Meet the Grantees - Cancer Focus Northern Ireland
Cancer Focus Northern Ireland will receive £50,000 over two years from the Collaboration Enabling Fund. Here Roisin Foster, Chief Executive, tells us about how they plan to use the grant.
Tell us more about your organisation?
Cancer Focus Northern Ireland is a local charity that has worked for over 40 years to reduce the impact of cancer in Northern Ireland.
We do this by providing care and support services to anyone affected by cancer, delivering cancer prevention programmes, campaigning for effective health policies and funding local ground breaking research. We have made a real impact in communities: influencing media, opinion formers and policy makers to improve cancer services and public health policy.
One of our strategic directions in recent years has been to nurture a more visible presence throughout Northern Ireland and to bring our services to traditionally hard to reach areas.
How did you apply for this fund?
Since our original Exploring Change grant we have been working closely with Collaboration NI on developing the relationship with our partner organisation.
Through shared planning and evaluation, facilitated by Collaboration NI, we began to see that to fully realise the potential of this partnership we required a dedicated staff member to develop and support effective working.
We had also been awarded money for individual/cluster support and showcasing, and Collaboration NI signposted us to appropriate support to maximise the benefit of this.
This direction proved invaluable in helping us assess what had been achieved so far and focus on where we wanted to take our collaboration.
Through this relationship we became aware of the Enabling Fund grant and investigated how this funding could help us develop the collaboration further. We worked together with our partner to identify a way forwards and completed and submitted the official grant application form.
What action have you been able to take with this grant?
This grant has allowed us to employ a project coordinator as a dedicated, shared employee tasked with developing the project and managing the Centre of Excellence that supports the work of the collaboration and each of the partners separately.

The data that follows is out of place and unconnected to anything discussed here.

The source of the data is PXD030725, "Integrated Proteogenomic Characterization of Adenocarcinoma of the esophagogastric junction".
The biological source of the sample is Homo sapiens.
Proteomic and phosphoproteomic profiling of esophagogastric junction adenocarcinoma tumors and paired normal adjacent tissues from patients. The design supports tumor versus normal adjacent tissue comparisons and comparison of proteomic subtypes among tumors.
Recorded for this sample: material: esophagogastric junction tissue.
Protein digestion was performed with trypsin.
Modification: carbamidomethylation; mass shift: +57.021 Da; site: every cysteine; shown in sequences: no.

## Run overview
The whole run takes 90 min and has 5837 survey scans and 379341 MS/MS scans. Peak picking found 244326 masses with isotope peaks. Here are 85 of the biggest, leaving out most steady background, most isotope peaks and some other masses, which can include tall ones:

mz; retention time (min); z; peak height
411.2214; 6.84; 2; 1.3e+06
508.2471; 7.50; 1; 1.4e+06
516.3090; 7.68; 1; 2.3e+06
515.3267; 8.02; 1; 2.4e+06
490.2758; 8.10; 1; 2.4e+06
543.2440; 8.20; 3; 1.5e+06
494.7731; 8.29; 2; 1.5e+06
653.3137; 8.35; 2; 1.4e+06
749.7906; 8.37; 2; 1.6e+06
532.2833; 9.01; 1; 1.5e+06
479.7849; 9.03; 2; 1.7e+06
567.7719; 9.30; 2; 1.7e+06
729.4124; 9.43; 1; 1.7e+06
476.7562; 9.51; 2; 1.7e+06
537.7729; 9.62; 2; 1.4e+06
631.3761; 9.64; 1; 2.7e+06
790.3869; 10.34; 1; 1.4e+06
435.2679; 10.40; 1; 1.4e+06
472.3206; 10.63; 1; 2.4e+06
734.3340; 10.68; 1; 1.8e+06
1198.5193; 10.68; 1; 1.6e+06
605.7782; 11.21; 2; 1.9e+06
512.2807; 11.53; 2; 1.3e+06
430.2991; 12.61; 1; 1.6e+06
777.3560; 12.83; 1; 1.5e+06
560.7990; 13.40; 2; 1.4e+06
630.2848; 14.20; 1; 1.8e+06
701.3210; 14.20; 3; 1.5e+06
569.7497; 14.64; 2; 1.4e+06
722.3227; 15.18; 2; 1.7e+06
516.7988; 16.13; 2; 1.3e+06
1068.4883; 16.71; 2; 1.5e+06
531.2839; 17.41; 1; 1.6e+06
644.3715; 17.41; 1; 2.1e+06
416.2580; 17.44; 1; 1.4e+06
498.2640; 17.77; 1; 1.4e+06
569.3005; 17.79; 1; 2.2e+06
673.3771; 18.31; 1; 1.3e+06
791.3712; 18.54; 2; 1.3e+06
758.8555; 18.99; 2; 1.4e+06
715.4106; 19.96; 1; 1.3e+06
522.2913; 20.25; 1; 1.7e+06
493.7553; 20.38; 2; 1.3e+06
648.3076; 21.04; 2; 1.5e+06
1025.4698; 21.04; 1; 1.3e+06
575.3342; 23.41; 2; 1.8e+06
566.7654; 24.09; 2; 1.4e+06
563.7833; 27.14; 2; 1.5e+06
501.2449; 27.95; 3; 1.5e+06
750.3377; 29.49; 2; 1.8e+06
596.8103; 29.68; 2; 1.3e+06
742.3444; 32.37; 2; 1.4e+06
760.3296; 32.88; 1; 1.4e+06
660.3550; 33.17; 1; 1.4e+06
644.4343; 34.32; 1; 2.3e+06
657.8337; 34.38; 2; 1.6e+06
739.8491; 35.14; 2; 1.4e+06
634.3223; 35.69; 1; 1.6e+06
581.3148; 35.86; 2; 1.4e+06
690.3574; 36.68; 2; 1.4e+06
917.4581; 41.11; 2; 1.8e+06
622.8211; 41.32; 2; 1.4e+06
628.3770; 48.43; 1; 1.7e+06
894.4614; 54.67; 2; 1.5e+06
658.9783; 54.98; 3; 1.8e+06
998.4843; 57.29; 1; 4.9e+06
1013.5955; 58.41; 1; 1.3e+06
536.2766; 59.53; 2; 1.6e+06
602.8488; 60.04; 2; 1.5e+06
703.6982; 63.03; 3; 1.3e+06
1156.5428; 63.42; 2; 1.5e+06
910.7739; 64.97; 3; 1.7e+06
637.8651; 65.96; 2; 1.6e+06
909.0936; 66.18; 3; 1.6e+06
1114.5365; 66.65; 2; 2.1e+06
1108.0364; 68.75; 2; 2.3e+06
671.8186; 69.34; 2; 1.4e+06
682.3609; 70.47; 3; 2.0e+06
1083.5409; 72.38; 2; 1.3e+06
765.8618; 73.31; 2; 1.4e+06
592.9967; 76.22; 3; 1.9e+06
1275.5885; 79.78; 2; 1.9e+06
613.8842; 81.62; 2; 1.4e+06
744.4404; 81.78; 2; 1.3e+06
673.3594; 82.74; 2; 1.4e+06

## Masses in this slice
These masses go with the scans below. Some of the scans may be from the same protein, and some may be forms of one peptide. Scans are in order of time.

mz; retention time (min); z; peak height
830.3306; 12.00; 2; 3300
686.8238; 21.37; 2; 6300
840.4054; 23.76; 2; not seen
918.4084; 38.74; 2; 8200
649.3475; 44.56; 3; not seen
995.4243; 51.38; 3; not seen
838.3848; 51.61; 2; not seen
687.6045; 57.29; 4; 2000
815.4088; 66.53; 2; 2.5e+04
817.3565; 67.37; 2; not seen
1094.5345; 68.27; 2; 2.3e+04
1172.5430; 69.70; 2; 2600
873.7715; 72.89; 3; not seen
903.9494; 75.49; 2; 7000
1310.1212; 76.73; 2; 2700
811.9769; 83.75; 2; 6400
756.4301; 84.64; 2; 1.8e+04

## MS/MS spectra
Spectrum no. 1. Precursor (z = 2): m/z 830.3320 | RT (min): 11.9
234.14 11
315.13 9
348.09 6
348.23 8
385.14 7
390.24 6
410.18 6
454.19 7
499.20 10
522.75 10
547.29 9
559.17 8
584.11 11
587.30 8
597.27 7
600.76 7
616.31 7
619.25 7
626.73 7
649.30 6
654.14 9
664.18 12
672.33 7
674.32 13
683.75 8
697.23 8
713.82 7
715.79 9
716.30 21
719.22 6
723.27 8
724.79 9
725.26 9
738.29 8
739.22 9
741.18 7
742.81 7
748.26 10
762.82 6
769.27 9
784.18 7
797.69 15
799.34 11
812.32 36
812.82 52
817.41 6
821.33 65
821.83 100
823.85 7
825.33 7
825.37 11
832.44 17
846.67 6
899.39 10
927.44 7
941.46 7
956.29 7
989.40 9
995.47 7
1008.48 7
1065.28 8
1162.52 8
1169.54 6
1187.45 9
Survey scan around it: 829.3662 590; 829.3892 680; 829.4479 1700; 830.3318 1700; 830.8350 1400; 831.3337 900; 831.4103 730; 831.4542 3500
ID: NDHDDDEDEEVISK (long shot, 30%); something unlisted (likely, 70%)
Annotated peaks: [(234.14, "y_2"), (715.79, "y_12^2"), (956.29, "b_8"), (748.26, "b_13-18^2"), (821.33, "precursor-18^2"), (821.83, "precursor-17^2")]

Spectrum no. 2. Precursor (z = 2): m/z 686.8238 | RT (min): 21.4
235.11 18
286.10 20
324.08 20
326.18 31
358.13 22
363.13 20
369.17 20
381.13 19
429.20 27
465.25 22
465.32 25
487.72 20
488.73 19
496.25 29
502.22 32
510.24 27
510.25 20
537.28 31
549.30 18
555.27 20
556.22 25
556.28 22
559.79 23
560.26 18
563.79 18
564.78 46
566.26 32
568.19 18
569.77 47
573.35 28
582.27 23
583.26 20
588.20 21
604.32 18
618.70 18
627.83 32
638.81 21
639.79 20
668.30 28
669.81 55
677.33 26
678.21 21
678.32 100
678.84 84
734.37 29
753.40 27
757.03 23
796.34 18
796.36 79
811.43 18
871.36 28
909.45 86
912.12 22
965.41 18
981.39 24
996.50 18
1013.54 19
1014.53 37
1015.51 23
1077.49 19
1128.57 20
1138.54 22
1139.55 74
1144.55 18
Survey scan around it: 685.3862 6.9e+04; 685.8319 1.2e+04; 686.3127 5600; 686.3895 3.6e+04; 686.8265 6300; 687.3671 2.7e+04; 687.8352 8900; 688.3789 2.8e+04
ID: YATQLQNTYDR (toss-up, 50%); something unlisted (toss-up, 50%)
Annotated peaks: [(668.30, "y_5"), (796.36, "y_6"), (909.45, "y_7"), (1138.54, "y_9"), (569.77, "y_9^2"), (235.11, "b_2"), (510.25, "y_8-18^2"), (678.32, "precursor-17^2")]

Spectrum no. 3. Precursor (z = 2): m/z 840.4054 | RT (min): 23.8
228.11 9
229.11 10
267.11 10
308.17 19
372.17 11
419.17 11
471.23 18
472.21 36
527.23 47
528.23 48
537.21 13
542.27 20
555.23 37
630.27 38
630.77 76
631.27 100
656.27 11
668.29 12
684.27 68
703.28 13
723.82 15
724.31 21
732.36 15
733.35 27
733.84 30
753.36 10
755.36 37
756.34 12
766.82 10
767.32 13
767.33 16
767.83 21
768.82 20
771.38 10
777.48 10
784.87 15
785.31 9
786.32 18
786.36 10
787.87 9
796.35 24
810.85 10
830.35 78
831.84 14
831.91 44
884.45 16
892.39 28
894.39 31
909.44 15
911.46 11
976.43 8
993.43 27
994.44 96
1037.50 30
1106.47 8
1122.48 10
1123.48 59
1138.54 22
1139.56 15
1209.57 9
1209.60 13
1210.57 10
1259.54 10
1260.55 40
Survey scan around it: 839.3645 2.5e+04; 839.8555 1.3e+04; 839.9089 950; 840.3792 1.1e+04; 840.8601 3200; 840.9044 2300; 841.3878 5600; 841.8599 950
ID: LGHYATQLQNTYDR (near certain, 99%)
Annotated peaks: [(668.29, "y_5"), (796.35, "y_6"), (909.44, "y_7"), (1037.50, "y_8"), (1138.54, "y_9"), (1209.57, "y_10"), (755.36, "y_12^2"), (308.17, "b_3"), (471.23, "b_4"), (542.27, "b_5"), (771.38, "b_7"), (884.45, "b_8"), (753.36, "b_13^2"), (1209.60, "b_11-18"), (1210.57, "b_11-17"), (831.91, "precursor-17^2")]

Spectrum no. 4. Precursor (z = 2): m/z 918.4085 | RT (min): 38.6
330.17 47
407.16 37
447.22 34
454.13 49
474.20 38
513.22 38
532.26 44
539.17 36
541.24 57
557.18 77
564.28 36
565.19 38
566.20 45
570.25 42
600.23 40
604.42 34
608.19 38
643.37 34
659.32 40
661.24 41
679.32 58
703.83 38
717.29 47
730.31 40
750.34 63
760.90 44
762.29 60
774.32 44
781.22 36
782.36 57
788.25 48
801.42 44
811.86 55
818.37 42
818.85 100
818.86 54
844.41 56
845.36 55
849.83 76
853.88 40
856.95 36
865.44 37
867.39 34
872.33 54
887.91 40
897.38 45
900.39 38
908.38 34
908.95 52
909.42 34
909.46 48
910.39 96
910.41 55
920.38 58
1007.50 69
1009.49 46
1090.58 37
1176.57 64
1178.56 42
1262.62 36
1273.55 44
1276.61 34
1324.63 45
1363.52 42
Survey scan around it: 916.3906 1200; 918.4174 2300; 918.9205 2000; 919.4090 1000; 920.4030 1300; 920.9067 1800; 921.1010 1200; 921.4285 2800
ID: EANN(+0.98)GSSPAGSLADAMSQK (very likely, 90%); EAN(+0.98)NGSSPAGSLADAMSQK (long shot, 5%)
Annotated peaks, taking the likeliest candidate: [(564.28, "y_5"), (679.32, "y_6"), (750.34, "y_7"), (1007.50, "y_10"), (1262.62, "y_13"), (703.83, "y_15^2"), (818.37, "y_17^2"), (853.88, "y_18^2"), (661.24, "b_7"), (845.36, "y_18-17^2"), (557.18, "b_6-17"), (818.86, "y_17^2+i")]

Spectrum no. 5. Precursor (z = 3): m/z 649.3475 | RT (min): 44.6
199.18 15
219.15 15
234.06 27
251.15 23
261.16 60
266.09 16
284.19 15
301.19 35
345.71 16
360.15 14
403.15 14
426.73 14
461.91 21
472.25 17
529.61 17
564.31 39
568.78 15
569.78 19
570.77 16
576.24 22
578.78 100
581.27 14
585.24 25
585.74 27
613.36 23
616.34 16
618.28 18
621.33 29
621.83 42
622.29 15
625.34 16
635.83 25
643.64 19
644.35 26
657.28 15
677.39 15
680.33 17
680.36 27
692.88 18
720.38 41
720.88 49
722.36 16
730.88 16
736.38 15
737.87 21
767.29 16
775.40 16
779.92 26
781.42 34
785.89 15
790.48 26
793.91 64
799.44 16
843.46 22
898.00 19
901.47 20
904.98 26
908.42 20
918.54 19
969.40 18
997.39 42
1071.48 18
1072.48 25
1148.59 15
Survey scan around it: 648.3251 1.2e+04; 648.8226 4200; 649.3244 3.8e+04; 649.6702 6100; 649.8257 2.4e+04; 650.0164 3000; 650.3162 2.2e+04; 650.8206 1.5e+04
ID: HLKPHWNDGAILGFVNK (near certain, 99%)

Who are you working with on this project?
Our partner organisation, LiLac (Life is for Living After Cancer) is a small volunteer led charity based in Cookstown.
How have you found collaborating with another organisation?
There have been real challenges in working in collaboration, given the difference in scale of the two organisations. Our shared commitment to improving services in Mid Ulster for people affected by cancer has ensured that our partnership has been successful. We have developed a positive relationship and commitment to move forward.
How has Collaboration NI provided support?
Collaboration NI helped us develop our original draft partnership agreement into a more robust formal agreement, and to explore the practical operational issues around collaboratively managing people, property and resources.
Through this process we recognised that, whilst this prototype had been successful to a certain extent, there were real challenges in moving the initiative forward without dedicated staff resource.
At that stage the work had been progressed by a fully voluntary committee with one part-time employee on LiLAC's side and members of the management team from Cancer Focus, all of whom already had challenging substantive roles.
Both partners have remained fully committed to the project, with an aim of exploring how an NI wide charity could work with a locally based charity to recognise and build on the strengths of each for the benefit of the end user.
Our collaboration is called ‘Better Together’, a partnership for Mid Ulster.
How has your organisation benefited from the Collaboration Enabling Fund?
Cancer Focus has benefited in a number of ways. Having a dedicated project coordinator has made moving forward with our shared work so much less stressful and more productive.
The coordinator sits within the line management structure of Cancer Focus and is therefore subject to the policies and procedures we already have in place.
This in turn has meant that she is fully supported in managing the Centre of Excellence in Cookstown that houses shared Better Together services and those offered separately by Cancer Focus and by LiLac.
We are in a much stronger position to be able to strategically develop our work and have very exciting plans for the future. Overall Cancer Focus has been able to forge a strong local partnership to deliver more services and support more people living in the Mid Ulster community.